Our money desires rarely have anything to do with money. Like sex or possessions, money carries symbolic weight well beyond the actual act or object itself. The problem is when we don't do the deeper dive to understand what it means to us, as then we're driven by intentions that are unclear, unconscious and uncontrollable.
Comedian Whitney Cummings isn't known for financial strategy, or even for joking about money in her stand-up routines, but she has one of the sharpest takes on money I've read in recent memory. Here is the most memorable part of her piece in Money:
To change the way I thought about money, I started substituting the word "money" with the word "freedom." This helped make previously difficult financial decisions way easier -- and made the ones that used to be easy way harder. For example, if I was wondering about putting money into my 401(k), which I'm always hesitant to do because I want to see the money in my account now, I'd ask myself "Should I put some freedom into my 401(k) so I have some freedom when I get older?" All of a sudden, it was a no-brainer.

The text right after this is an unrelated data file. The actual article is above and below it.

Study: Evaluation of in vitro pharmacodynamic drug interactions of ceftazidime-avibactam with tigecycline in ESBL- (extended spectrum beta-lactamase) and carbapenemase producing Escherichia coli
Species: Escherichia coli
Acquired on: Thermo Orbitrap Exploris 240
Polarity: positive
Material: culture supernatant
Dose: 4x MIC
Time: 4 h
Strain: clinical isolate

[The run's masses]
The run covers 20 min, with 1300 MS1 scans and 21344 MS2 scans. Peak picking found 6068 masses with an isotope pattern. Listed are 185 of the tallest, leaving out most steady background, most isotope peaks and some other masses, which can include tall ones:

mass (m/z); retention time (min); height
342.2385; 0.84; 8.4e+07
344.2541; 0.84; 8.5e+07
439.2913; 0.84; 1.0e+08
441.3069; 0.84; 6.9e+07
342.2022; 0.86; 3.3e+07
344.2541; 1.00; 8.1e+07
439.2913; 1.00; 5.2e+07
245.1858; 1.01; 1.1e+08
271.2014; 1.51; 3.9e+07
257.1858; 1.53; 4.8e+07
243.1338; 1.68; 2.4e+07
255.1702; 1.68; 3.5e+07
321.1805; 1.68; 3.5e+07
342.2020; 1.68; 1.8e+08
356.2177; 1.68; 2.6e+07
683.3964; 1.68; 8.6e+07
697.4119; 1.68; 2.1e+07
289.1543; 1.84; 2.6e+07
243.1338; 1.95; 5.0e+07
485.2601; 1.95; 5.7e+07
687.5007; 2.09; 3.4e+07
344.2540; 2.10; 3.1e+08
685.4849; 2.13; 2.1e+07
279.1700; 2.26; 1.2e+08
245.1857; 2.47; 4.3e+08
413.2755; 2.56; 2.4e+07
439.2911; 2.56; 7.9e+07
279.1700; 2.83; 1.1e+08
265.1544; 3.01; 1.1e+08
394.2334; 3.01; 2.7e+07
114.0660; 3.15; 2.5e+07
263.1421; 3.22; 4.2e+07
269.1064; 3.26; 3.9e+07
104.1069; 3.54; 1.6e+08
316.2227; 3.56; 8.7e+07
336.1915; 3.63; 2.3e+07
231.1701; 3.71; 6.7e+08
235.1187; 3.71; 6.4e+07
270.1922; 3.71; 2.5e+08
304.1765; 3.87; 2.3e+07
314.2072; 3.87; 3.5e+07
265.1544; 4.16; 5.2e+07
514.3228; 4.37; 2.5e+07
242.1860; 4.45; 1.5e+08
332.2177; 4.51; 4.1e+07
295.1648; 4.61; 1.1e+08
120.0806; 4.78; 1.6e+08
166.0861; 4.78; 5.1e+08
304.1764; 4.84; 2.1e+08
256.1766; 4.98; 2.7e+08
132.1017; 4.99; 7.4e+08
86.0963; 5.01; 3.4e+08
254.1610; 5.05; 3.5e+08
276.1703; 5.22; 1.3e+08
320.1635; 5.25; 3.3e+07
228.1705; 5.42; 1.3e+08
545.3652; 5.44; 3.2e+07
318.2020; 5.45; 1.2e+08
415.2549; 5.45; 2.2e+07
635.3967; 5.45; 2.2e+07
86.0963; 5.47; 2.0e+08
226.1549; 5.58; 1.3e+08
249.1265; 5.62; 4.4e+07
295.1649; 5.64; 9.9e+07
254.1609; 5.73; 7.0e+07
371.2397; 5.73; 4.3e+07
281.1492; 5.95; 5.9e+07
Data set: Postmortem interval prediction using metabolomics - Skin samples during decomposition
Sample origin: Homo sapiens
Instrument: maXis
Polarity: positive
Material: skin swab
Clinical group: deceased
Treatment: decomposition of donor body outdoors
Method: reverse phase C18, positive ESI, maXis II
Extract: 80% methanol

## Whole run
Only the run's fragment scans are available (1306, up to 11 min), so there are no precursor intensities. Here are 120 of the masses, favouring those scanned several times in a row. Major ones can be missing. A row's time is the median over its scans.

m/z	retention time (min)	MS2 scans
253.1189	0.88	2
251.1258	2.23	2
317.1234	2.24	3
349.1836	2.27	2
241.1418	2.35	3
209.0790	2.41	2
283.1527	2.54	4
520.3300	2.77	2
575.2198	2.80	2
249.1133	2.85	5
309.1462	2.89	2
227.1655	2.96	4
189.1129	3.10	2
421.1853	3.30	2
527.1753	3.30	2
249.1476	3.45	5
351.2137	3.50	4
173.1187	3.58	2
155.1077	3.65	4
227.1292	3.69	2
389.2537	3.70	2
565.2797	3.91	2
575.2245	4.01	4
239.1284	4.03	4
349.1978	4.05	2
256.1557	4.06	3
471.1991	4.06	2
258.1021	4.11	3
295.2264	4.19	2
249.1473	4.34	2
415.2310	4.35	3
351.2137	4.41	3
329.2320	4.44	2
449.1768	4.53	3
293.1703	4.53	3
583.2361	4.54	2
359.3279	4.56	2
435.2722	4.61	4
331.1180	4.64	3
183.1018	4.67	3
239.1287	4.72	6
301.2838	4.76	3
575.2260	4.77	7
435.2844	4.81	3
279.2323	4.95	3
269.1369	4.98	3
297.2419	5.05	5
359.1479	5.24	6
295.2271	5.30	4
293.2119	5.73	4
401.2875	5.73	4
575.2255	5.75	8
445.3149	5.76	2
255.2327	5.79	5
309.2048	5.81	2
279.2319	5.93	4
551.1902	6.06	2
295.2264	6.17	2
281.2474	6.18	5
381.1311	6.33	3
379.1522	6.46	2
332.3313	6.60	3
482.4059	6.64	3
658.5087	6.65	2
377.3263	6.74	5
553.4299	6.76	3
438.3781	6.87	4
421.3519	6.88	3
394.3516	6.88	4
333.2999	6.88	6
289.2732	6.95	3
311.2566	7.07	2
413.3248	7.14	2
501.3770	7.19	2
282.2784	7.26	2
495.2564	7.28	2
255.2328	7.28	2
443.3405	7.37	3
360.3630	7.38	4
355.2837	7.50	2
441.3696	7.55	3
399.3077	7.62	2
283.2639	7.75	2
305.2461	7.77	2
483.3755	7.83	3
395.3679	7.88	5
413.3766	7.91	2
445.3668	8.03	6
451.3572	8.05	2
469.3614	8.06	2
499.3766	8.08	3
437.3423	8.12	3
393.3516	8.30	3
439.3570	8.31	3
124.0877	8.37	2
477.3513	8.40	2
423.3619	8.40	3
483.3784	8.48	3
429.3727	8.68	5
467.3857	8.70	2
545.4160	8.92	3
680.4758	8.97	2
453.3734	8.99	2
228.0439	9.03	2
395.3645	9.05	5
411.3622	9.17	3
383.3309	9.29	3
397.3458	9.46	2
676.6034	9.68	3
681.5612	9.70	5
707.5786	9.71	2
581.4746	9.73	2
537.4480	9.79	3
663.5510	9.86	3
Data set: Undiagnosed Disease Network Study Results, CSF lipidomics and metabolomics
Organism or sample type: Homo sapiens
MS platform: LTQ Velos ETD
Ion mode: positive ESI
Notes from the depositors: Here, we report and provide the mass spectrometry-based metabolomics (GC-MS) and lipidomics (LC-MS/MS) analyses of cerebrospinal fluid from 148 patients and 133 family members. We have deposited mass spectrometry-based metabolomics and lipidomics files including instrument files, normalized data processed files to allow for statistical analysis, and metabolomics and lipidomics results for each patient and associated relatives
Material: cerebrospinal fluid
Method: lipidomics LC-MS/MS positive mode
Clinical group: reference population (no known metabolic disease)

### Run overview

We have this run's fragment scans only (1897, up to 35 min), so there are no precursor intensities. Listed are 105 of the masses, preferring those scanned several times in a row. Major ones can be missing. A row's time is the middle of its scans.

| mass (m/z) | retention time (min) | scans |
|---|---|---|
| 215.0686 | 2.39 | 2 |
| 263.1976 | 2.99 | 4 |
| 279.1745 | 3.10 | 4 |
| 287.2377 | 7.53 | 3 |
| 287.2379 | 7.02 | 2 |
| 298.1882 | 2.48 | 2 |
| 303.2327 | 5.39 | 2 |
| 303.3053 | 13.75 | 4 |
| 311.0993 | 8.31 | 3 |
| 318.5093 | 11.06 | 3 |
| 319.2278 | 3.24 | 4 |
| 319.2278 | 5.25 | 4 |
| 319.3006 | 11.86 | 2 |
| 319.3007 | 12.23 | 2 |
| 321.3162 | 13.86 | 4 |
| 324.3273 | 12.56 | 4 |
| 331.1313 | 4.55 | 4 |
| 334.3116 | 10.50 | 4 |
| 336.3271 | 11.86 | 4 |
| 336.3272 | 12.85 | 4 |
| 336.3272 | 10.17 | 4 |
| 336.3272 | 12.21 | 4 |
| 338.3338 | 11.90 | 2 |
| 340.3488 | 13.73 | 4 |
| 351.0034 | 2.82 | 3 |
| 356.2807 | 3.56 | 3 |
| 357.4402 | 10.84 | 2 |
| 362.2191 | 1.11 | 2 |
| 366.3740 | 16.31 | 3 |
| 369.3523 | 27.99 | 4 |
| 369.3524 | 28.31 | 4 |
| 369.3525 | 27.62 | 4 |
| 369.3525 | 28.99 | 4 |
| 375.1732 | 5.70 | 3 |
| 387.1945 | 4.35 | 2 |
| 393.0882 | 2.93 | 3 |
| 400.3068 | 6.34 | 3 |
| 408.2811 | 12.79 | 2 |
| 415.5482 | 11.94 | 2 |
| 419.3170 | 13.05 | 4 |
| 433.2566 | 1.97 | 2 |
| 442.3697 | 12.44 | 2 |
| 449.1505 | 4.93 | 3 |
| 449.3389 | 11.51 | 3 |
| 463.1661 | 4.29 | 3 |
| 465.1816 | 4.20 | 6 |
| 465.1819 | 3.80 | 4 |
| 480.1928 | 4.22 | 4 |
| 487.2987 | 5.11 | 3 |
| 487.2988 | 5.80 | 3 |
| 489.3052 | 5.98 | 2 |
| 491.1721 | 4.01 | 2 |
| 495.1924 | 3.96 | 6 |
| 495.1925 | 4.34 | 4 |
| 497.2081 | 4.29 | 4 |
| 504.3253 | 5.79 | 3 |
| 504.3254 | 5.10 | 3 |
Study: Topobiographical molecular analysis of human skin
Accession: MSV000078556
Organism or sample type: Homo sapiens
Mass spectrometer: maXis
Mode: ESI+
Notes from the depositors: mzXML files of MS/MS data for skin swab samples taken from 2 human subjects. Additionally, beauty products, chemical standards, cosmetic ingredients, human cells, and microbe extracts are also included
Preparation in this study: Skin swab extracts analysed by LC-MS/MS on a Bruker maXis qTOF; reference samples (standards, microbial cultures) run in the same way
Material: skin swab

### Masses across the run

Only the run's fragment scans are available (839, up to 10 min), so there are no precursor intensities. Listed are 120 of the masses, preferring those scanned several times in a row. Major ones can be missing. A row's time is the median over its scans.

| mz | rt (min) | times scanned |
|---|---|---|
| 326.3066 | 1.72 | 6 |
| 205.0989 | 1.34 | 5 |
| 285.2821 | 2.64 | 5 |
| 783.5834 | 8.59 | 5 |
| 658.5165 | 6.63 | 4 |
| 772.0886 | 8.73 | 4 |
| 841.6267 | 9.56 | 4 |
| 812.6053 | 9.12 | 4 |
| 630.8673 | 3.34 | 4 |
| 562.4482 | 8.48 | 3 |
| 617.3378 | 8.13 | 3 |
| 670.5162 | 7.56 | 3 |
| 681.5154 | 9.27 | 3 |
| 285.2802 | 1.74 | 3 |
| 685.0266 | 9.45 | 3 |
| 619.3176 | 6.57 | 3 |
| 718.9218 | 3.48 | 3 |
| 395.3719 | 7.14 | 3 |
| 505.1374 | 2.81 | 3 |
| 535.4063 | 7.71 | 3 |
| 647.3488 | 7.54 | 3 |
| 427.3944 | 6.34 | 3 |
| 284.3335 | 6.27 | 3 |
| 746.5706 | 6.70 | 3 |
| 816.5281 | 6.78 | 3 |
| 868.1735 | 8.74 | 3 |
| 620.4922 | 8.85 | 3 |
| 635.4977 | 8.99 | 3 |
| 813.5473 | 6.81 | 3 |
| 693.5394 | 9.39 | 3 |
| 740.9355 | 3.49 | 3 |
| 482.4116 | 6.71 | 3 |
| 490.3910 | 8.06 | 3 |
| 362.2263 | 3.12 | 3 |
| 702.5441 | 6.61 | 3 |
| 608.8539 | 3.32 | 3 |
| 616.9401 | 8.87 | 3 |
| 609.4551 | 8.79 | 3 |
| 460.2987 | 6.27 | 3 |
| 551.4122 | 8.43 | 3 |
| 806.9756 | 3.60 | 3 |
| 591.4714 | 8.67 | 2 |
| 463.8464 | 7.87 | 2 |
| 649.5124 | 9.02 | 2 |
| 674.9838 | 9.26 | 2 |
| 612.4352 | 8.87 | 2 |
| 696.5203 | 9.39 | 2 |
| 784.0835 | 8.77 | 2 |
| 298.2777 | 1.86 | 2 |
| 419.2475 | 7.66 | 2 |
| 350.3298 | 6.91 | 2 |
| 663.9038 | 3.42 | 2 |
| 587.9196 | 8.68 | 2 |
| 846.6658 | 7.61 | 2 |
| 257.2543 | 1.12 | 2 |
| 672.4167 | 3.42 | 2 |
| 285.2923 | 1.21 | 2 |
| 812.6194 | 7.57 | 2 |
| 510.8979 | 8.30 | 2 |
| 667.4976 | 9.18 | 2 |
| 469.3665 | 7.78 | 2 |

Speaking coach Michelle Mazur recently shared the piece and it has stuck with me. I realized that we all have a substitution for money, whether we realize it or not.
You want more money. Why?
Lynne Twist's great book The Soul of Money explains why you need to know why you need more money:
What became clear was that when people were able to align their money with their deepest, most soulful interests and commitments, their relationship with money became a place where profound and lasting transformation could occur. Their money - no matter what the amount - became the conduit for this change.
Money can represent power, which it does for many. But the power to do what?
For Bill Gates, it is the ability to heal regrets. For Warren Buffett, it is the passion of creating and giving opportunities.
For me, it is create experiences, hence me understanding the ins-and-outs of first class flights, working hard to open doors for my family and others and even not shying away from good food and drink. You'd be hard pressed to find me drooling over a new car, since experiences, and not possessions, are what I equate with money.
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